SECRET WARS #7 [Review]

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SECRET WARS #7/ Written by JONATHAN HICKMAN/ Art by ESAD RIBIC/ Colors by IVE SVORCINA/ Letters by CLAYTON COWLES/ Published by MARVEL COMICS

Marvel has a pretty strange approach to ending its long standing universe and launching a new one simultaneously. It’s been a while since the main Secret Wars tale unfolded, with their focus shifting to all the new #1’s that have been pouring out of Marvel each week. There have been a few patches of confusion, as readers are a couple issues into series taking place after the end of Battleworld; all while God Doom’s rule still hasn’t come to an end in the Secret Wars series. There must have been some sort of scheduling dilemma, or not enough books to come out as the company waited for the conclusion to their giant crossover event.

One would think they would fear that people would lose interest in Secret Wars now that the re-launch is in full effect. And that might be the case if it weren’t for Jon Hickman and the perfection he and his team have churned out thus far. The first six issues of Secret Wars have been perfect in every way, and that alone should keep fans interested in the conclusion.

Secret Wars #7 opens with the Prophet marching a giant army to the gates of God Doom’s doorstep. This prophet reveals himself to be Maximus, as the army begins its final and deadly assault against the forces of a god they now believe to be falsely appointed. Doom watches with his loyalists as the battle begins to unfold, he and his faithful are shaken as this seems to be something different and not just another empty threat. Doom fears his charade may soon come to an end.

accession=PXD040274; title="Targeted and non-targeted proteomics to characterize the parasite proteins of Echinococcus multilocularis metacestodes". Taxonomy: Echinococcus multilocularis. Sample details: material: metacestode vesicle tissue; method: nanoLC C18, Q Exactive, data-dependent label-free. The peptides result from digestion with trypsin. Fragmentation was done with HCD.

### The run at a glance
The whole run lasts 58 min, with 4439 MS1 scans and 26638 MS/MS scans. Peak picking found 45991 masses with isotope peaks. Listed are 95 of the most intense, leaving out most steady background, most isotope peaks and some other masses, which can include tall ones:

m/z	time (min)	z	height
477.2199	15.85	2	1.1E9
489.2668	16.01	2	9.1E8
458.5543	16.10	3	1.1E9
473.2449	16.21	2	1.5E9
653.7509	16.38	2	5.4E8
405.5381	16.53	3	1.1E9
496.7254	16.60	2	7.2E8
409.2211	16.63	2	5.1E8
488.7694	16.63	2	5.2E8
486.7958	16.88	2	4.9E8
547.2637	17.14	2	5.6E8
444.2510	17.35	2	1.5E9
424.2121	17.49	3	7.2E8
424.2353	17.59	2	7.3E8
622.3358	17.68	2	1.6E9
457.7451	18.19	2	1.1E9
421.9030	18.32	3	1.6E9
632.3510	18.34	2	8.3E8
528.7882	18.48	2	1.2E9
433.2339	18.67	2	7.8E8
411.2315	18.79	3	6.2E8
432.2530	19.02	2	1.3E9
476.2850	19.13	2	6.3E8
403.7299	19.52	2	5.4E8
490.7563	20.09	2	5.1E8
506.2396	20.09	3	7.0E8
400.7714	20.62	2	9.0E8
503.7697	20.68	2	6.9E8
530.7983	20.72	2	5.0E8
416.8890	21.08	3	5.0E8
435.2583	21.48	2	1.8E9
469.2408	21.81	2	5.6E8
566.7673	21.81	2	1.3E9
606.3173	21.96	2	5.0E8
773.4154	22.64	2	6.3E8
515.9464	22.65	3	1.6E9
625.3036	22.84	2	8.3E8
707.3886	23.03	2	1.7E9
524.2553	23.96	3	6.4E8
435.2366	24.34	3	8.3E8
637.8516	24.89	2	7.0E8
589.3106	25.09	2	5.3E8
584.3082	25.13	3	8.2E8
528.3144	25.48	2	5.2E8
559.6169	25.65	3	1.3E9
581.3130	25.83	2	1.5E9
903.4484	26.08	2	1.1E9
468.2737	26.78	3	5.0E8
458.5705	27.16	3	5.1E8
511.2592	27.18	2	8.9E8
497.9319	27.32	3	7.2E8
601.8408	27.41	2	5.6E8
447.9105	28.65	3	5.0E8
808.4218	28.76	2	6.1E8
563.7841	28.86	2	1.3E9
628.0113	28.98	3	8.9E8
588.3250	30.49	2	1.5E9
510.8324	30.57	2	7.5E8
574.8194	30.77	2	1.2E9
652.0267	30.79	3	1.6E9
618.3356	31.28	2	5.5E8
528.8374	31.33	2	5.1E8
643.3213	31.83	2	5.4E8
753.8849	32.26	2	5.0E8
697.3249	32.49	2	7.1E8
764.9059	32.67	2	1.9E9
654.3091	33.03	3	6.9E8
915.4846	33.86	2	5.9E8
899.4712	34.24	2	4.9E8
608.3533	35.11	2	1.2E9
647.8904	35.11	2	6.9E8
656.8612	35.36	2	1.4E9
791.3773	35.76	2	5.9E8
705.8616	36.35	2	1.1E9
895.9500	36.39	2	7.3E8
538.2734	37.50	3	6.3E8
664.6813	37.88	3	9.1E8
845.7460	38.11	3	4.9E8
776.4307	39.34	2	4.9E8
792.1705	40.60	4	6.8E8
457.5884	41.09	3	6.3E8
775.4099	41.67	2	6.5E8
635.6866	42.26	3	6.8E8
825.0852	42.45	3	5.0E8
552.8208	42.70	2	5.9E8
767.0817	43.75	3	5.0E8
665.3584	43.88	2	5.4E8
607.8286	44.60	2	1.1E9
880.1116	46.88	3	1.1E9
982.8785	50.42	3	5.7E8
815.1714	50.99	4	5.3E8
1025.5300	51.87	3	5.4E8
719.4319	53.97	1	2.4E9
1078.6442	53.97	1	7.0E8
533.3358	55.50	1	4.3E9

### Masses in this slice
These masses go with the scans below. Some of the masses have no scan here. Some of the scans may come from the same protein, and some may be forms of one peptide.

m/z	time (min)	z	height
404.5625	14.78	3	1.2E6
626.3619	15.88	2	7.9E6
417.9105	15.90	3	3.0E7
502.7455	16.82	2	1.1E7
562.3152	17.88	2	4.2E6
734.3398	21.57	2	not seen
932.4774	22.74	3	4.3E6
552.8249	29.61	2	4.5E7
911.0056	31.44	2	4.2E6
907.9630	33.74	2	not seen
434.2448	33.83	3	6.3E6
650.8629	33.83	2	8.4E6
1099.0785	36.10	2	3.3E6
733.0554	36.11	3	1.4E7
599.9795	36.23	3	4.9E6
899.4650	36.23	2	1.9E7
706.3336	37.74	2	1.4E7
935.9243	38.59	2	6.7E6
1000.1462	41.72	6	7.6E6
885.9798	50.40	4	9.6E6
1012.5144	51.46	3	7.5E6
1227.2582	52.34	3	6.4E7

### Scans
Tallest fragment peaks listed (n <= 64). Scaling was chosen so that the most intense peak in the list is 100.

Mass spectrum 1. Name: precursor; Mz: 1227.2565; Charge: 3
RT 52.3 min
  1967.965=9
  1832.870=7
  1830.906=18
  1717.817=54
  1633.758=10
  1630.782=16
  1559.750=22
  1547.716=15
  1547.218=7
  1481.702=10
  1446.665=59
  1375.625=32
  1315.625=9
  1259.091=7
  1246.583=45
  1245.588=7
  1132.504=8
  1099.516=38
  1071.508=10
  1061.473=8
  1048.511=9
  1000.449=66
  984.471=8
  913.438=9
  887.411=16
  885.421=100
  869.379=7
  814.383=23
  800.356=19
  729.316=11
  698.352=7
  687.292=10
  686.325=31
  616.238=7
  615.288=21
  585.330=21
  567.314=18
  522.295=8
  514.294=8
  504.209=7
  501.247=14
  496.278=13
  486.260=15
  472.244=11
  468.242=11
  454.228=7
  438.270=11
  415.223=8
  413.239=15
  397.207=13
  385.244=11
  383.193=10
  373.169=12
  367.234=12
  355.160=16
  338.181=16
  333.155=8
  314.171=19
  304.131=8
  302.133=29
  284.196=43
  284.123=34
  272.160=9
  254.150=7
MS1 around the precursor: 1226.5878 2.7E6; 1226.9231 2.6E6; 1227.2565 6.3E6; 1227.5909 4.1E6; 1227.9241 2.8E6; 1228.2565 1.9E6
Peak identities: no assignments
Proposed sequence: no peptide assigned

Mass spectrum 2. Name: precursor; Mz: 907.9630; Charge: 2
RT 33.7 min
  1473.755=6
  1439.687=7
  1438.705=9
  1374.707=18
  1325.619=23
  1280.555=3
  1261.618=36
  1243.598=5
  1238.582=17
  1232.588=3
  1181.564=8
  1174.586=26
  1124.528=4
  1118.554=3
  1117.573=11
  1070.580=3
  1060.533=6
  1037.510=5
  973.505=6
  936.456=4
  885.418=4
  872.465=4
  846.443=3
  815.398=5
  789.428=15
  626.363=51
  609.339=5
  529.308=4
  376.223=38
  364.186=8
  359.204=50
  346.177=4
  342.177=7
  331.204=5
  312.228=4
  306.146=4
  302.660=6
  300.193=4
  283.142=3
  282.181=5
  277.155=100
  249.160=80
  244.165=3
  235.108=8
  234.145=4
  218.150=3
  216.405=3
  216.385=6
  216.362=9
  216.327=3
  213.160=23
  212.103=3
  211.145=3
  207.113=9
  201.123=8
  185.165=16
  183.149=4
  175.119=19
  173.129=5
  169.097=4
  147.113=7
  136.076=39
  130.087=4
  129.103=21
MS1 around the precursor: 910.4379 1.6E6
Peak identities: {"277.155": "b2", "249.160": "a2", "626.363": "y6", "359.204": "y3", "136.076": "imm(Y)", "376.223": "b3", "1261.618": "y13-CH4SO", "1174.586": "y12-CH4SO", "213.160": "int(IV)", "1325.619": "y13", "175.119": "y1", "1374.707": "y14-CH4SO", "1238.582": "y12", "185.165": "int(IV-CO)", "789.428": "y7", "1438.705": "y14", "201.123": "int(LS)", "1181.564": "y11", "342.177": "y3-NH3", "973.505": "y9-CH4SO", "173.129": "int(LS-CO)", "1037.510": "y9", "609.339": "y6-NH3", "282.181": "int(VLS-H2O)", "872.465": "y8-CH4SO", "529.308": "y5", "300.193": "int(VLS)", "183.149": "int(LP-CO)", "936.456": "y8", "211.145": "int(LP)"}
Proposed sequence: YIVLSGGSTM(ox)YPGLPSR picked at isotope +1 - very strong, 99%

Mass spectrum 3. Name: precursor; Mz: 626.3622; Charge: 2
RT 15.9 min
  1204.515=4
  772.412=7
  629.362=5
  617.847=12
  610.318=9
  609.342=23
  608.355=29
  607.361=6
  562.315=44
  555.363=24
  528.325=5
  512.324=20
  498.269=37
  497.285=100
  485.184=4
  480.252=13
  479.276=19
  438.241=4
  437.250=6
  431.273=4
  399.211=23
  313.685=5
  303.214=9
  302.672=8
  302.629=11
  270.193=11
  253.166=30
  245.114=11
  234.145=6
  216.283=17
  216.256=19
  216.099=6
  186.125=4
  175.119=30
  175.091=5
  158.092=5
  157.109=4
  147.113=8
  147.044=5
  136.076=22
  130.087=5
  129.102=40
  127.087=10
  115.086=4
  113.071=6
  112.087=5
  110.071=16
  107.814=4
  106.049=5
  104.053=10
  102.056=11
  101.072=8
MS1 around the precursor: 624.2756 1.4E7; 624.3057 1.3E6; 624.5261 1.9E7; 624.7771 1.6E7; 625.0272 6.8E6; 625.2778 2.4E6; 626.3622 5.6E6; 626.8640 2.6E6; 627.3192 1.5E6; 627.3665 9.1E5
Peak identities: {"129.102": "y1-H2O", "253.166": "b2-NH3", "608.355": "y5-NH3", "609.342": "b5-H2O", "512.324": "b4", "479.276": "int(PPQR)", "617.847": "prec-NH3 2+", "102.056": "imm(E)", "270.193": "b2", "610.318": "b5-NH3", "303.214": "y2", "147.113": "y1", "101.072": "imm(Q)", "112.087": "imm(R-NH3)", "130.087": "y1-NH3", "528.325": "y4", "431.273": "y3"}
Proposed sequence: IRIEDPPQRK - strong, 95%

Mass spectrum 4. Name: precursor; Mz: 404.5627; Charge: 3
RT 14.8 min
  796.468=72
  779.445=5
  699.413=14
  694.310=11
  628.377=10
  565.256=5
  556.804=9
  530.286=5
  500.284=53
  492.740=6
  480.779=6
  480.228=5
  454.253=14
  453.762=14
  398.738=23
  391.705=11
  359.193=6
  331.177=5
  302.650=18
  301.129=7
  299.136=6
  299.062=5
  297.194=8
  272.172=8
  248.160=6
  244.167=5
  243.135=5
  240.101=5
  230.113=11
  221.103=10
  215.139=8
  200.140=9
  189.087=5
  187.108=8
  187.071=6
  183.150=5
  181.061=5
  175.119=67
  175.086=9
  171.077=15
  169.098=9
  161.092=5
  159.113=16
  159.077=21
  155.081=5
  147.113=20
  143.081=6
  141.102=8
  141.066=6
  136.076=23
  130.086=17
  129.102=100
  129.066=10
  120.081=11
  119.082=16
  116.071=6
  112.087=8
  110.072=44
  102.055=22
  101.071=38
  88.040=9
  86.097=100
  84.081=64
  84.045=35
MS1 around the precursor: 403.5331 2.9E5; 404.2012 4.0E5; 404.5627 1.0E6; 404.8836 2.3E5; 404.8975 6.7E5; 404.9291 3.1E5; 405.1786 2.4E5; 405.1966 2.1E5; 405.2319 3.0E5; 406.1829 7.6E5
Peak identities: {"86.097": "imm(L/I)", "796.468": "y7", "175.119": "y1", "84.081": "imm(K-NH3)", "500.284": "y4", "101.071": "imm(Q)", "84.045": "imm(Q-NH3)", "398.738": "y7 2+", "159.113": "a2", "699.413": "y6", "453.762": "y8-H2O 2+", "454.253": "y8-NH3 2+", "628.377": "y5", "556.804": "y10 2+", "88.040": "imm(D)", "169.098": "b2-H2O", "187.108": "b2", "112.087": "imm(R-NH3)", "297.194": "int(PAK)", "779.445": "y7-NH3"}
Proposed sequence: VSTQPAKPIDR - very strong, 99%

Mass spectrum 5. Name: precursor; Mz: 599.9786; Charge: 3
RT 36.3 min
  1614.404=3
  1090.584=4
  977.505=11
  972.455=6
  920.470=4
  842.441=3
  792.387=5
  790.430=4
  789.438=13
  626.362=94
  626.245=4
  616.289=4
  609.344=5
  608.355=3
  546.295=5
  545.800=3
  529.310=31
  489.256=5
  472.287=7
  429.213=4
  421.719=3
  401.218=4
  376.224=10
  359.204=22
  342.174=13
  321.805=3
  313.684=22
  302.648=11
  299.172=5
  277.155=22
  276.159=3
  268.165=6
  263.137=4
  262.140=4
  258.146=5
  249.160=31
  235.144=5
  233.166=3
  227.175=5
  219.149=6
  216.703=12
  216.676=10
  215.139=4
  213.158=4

The Barons of various regions and their respective armies are summoned to fight the battle for Doom. Captain Marvel convinces Sinister to join her in an effort to betray the retaliation against Maximus’ rebellion. Apocalypse shares his displeasure for betrayal while sharing his admiration for the battlefield. The scale of the battleground and opposing sides gets larger and more interesting with each turn of a page.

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Doom summons his Thors, but they too have decided to rebel against what they now believe is a false god. The Thors are a more divided group on the subject, but they too join the massive battlefield. Another late arrival to the festivities is Baron Maestro, and the arrival of he and his forces is truly an awesome sight.

Elsewhere the two Reed Richards continue to butt heads as they approach their inclusion in the action. There’s also a great panel with a classic Star-Lord moment and readers will likely hear the dialogue in their head as spoken by Chris Pratt himself. Secret Wars #7 concludes with an exchange between probably the most interesting rivalry in Marvel comics – Namor and Black Panther.

There isn’t actually much unraveling of a story in this book, which is uncharacteristic for something written by Lord Hickman. The issue serves mostly as an epic set up to the epic finale that will take place over the two remaining issues. The lack of progression, however, does not diminish the enjoyment of this book, as there is a lot to get excited about within these pages. The conclusion promises to be an epic battle to beat all epic battles in the realm of huge crossover events.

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Another element that keeps Secret Wars #7 from being like so many other set-up issues is the awe-inspiring art. Readers will be immersed in the front lines of the battlefield as the action jumps off the page in all its layered beauty. It’s a rarity when Alex Ross does the cover art, and the art inside is just as good if not better thanks to Esad Ribic and Ive Svorcina. The grand scale of the events unfolding in this book would not come across as well as they do without the art accompanying the story. Maestro arriving at the battle with his army in tow is a one of a kind set of panels, truly something readers will remember.

Secret Wars #7 may pale in comparison to the other six entries in this series, but it’s still worlds above most comics coming out right now. Marvel is onto something with the way they are concluding and introducing these two worlds of canon. There would be cause for concern with the execution if Jon Hickman weren’t at the helm, connecting these two major Marvel chapters together splendidly. With Secret Wars #7, readers are given a chance to catch their breath before the big finale; which cannot come soon enough.

Rating 4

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